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Hĭĕrŏsŏlyma , ōrum, n. (secondary forms;
I.v. infra), = Ἱεροσόλυμα, the city of Jerusalem, in Palestine, Plin. 5, 14, 15, § 70; Cic. Fl. 28, 67 sq.; Tac. H. 2, 4; 5, 1; 8; 9; Suet. Ner. 40; id. Tit. 5; Flor. 3, 5, 30.— Also, fem. acc.: Hĭĕrŏsŏlymam , Flor. 3, 5, 30; cf. Vulg. Matt. 16, 21; Marc. 10, 32 sq.; Lact. Epit. 46, 7.—In neutr.: Hiĕrū^-sălem , Prud. Psych. 811; Lact. de Pass. Chr. 25; and in many other eccl. fathers. —Also abbrev.: Sŏlyma , ōrum, n., Mart. 11, 65, 5, acc. to Tac.; “so called from the Solymi, a people of Lycia,Tac. H. 5, 2 fin.; cf. Plin. 5, 27, 24, § 94.—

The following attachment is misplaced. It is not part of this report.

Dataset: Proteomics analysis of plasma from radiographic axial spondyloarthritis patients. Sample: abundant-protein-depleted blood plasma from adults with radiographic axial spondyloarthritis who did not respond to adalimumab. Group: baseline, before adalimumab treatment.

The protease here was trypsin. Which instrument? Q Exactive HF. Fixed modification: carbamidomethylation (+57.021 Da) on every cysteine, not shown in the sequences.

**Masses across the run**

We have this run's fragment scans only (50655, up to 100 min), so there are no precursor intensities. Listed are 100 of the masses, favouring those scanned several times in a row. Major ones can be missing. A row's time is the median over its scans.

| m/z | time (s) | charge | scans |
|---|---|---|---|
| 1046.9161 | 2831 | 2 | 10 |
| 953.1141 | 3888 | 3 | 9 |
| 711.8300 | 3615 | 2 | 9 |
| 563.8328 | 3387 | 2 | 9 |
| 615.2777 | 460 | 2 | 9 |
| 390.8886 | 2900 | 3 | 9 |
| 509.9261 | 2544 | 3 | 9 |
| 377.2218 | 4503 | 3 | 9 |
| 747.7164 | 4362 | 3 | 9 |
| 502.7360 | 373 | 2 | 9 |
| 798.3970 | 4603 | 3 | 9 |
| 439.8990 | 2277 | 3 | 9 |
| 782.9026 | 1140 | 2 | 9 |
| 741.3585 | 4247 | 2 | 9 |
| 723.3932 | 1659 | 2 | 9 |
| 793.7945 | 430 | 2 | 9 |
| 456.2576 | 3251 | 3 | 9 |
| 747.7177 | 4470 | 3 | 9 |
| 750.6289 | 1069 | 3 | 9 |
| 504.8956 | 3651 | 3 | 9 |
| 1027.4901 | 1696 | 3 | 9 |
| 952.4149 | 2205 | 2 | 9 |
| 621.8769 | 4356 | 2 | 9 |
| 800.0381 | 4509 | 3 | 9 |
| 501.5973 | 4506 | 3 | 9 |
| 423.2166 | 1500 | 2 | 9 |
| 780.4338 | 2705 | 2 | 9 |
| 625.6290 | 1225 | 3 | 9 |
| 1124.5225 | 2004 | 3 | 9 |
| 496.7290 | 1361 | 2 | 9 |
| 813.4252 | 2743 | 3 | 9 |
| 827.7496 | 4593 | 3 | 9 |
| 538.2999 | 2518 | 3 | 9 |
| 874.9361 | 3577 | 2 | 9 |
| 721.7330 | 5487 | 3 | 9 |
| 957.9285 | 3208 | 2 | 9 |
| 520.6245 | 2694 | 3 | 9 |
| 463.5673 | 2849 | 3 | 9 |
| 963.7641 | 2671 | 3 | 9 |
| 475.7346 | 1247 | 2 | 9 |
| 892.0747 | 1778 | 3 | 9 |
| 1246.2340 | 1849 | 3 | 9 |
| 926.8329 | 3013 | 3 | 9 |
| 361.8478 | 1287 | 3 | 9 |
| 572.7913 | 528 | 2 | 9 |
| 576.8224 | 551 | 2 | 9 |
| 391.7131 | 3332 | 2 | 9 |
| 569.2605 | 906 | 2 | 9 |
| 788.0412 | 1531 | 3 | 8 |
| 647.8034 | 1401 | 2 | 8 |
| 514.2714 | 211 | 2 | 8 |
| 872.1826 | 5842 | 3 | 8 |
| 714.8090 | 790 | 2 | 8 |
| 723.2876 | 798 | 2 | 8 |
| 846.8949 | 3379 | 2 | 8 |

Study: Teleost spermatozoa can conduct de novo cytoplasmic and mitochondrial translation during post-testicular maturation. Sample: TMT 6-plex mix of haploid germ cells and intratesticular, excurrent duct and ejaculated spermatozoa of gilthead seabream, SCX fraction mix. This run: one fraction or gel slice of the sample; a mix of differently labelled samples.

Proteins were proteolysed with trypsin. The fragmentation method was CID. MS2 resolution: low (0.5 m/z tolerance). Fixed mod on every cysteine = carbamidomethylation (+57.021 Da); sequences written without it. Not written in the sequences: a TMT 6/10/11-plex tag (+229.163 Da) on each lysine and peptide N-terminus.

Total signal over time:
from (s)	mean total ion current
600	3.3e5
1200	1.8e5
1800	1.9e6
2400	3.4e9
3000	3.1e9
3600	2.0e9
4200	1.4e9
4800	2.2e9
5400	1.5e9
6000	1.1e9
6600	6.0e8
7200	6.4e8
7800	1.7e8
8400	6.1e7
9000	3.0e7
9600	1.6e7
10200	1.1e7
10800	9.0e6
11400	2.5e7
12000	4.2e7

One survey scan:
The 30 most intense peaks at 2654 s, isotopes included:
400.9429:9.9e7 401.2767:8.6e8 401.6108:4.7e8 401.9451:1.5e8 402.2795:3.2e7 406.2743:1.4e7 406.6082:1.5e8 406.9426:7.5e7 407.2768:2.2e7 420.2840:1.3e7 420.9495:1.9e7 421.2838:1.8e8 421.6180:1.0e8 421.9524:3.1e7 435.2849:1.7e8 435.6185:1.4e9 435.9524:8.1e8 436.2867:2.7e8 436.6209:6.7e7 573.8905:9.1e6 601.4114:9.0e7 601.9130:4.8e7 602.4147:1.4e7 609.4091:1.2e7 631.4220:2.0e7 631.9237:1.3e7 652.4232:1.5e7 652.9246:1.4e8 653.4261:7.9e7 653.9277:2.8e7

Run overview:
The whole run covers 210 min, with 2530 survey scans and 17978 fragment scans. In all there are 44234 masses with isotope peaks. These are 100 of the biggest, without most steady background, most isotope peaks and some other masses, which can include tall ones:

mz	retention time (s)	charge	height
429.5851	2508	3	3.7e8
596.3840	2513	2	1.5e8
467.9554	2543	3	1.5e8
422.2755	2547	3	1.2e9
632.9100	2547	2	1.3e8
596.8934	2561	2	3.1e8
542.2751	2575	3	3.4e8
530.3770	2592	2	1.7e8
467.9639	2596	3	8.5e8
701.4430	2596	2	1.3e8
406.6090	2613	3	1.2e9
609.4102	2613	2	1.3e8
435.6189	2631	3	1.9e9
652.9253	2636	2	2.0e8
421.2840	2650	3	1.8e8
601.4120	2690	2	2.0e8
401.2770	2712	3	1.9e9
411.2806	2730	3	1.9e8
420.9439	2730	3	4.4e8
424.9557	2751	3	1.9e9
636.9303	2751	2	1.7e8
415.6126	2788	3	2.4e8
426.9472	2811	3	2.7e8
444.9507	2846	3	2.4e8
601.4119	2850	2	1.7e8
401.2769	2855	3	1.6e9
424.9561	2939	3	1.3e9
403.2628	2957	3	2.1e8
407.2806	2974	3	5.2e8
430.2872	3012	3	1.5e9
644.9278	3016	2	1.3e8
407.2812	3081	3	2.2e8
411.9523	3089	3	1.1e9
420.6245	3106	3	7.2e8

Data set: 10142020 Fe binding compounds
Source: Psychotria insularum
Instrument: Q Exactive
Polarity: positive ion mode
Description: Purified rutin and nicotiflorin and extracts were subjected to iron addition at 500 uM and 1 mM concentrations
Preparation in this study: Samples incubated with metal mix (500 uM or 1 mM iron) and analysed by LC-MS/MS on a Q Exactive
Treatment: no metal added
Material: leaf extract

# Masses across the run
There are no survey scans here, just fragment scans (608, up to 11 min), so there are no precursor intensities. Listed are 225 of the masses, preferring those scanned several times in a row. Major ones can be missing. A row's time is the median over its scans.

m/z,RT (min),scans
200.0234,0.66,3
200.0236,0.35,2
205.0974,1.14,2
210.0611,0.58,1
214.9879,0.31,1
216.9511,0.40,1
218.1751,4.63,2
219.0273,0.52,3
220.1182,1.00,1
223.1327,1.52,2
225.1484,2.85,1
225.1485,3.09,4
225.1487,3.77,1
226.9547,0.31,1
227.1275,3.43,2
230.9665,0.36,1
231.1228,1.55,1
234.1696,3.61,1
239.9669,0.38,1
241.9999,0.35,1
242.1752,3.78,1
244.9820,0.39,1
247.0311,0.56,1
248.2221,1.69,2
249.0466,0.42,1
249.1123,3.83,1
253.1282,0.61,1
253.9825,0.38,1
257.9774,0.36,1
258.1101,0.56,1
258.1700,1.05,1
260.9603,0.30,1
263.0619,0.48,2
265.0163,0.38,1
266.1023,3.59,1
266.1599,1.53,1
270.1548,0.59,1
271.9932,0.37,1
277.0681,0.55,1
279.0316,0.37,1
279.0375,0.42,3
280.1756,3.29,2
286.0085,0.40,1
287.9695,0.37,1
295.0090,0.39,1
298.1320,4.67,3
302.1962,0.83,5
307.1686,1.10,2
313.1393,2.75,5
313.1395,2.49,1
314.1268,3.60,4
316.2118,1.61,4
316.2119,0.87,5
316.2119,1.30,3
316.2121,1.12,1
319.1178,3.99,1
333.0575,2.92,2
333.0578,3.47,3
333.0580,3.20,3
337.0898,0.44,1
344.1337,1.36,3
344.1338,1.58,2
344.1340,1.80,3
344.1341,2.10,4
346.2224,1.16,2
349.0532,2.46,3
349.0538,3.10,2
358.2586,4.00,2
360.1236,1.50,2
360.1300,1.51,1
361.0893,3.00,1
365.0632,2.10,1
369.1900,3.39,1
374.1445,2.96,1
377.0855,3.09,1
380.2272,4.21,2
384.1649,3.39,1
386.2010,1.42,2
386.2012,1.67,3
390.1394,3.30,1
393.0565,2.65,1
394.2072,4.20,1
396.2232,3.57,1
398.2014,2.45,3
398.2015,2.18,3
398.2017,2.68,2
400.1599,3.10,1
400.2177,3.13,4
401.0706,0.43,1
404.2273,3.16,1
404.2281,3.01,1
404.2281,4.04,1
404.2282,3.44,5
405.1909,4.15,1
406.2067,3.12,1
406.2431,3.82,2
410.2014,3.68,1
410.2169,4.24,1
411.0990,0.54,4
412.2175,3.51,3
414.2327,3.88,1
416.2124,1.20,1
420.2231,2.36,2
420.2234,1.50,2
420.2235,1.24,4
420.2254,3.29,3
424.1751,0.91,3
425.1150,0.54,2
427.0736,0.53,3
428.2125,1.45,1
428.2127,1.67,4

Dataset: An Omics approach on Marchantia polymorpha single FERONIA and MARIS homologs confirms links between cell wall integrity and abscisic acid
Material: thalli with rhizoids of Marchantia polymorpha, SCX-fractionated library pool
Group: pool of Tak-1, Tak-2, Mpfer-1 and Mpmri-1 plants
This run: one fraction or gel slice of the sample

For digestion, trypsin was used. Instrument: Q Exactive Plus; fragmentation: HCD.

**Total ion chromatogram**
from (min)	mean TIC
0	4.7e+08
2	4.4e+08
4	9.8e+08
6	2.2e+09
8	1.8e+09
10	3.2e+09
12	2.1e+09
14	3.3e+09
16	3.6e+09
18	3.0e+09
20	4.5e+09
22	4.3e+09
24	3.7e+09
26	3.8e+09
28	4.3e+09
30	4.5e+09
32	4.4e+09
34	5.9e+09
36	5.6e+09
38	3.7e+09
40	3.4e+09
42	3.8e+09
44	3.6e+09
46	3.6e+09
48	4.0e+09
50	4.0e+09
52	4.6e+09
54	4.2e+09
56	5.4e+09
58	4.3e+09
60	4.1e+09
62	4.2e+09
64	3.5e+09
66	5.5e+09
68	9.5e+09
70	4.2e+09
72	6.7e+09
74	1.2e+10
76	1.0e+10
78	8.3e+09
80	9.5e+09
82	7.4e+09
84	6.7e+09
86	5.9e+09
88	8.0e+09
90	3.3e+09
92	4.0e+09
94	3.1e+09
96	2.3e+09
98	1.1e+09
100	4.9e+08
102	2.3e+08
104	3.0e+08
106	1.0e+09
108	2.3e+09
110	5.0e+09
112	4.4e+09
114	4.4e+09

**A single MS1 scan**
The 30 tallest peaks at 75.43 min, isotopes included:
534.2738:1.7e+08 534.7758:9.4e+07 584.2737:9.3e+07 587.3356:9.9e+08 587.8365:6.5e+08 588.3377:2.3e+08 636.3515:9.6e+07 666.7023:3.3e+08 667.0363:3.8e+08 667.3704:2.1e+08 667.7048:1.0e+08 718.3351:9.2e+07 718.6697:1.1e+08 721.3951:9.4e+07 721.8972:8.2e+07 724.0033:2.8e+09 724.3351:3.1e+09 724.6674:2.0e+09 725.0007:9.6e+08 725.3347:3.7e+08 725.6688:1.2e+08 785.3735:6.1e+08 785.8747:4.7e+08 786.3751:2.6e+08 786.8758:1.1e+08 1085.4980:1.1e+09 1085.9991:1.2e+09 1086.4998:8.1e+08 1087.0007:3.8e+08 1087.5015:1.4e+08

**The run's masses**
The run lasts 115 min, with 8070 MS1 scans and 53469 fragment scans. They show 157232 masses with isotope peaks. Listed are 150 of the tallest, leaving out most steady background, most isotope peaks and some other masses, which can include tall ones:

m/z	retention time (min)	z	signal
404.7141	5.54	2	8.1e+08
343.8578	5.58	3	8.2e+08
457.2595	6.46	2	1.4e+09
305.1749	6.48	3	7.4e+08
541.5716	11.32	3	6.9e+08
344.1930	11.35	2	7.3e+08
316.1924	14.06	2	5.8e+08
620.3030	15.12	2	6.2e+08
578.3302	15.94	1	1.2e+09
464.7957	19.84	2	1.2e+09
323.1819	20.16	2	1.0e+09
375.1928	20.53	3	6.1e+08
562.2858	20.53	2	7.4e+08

II. Derivv.
A. Hĭĕrŏsŏlymārĭus , a, um, adj., of or belonging to Jerusalem; a surname given to Pompey after taking Jerusalem: “ut sciat hic noster Hierosolymarius traductor ad plebem,Cic. Att. 2, 9, 1.—
B. Hĭĕrŏsŏ-lymītānus , a, um, adj., of Jerusalem: regnum, Aug. Civ. Dei, 17, 21.—Sŏly-mus , a, um, adj., pertaining to Jerusalem: “leges,” i. e. of the Jews, Juv. 6, 544.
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hide References (6 total)
  • Cross-references in general dictionaries from this page (6):
    • Cicero, Letters to Atticus, 2.9.1
    • New Testament, Matthew, 16.21
    • Tacitus, Historiae, 2.4
    • Tacitus, Historiae, 5.2
    • Suetonius, Nero, 40
    • Suetonius, Divus Titus, 5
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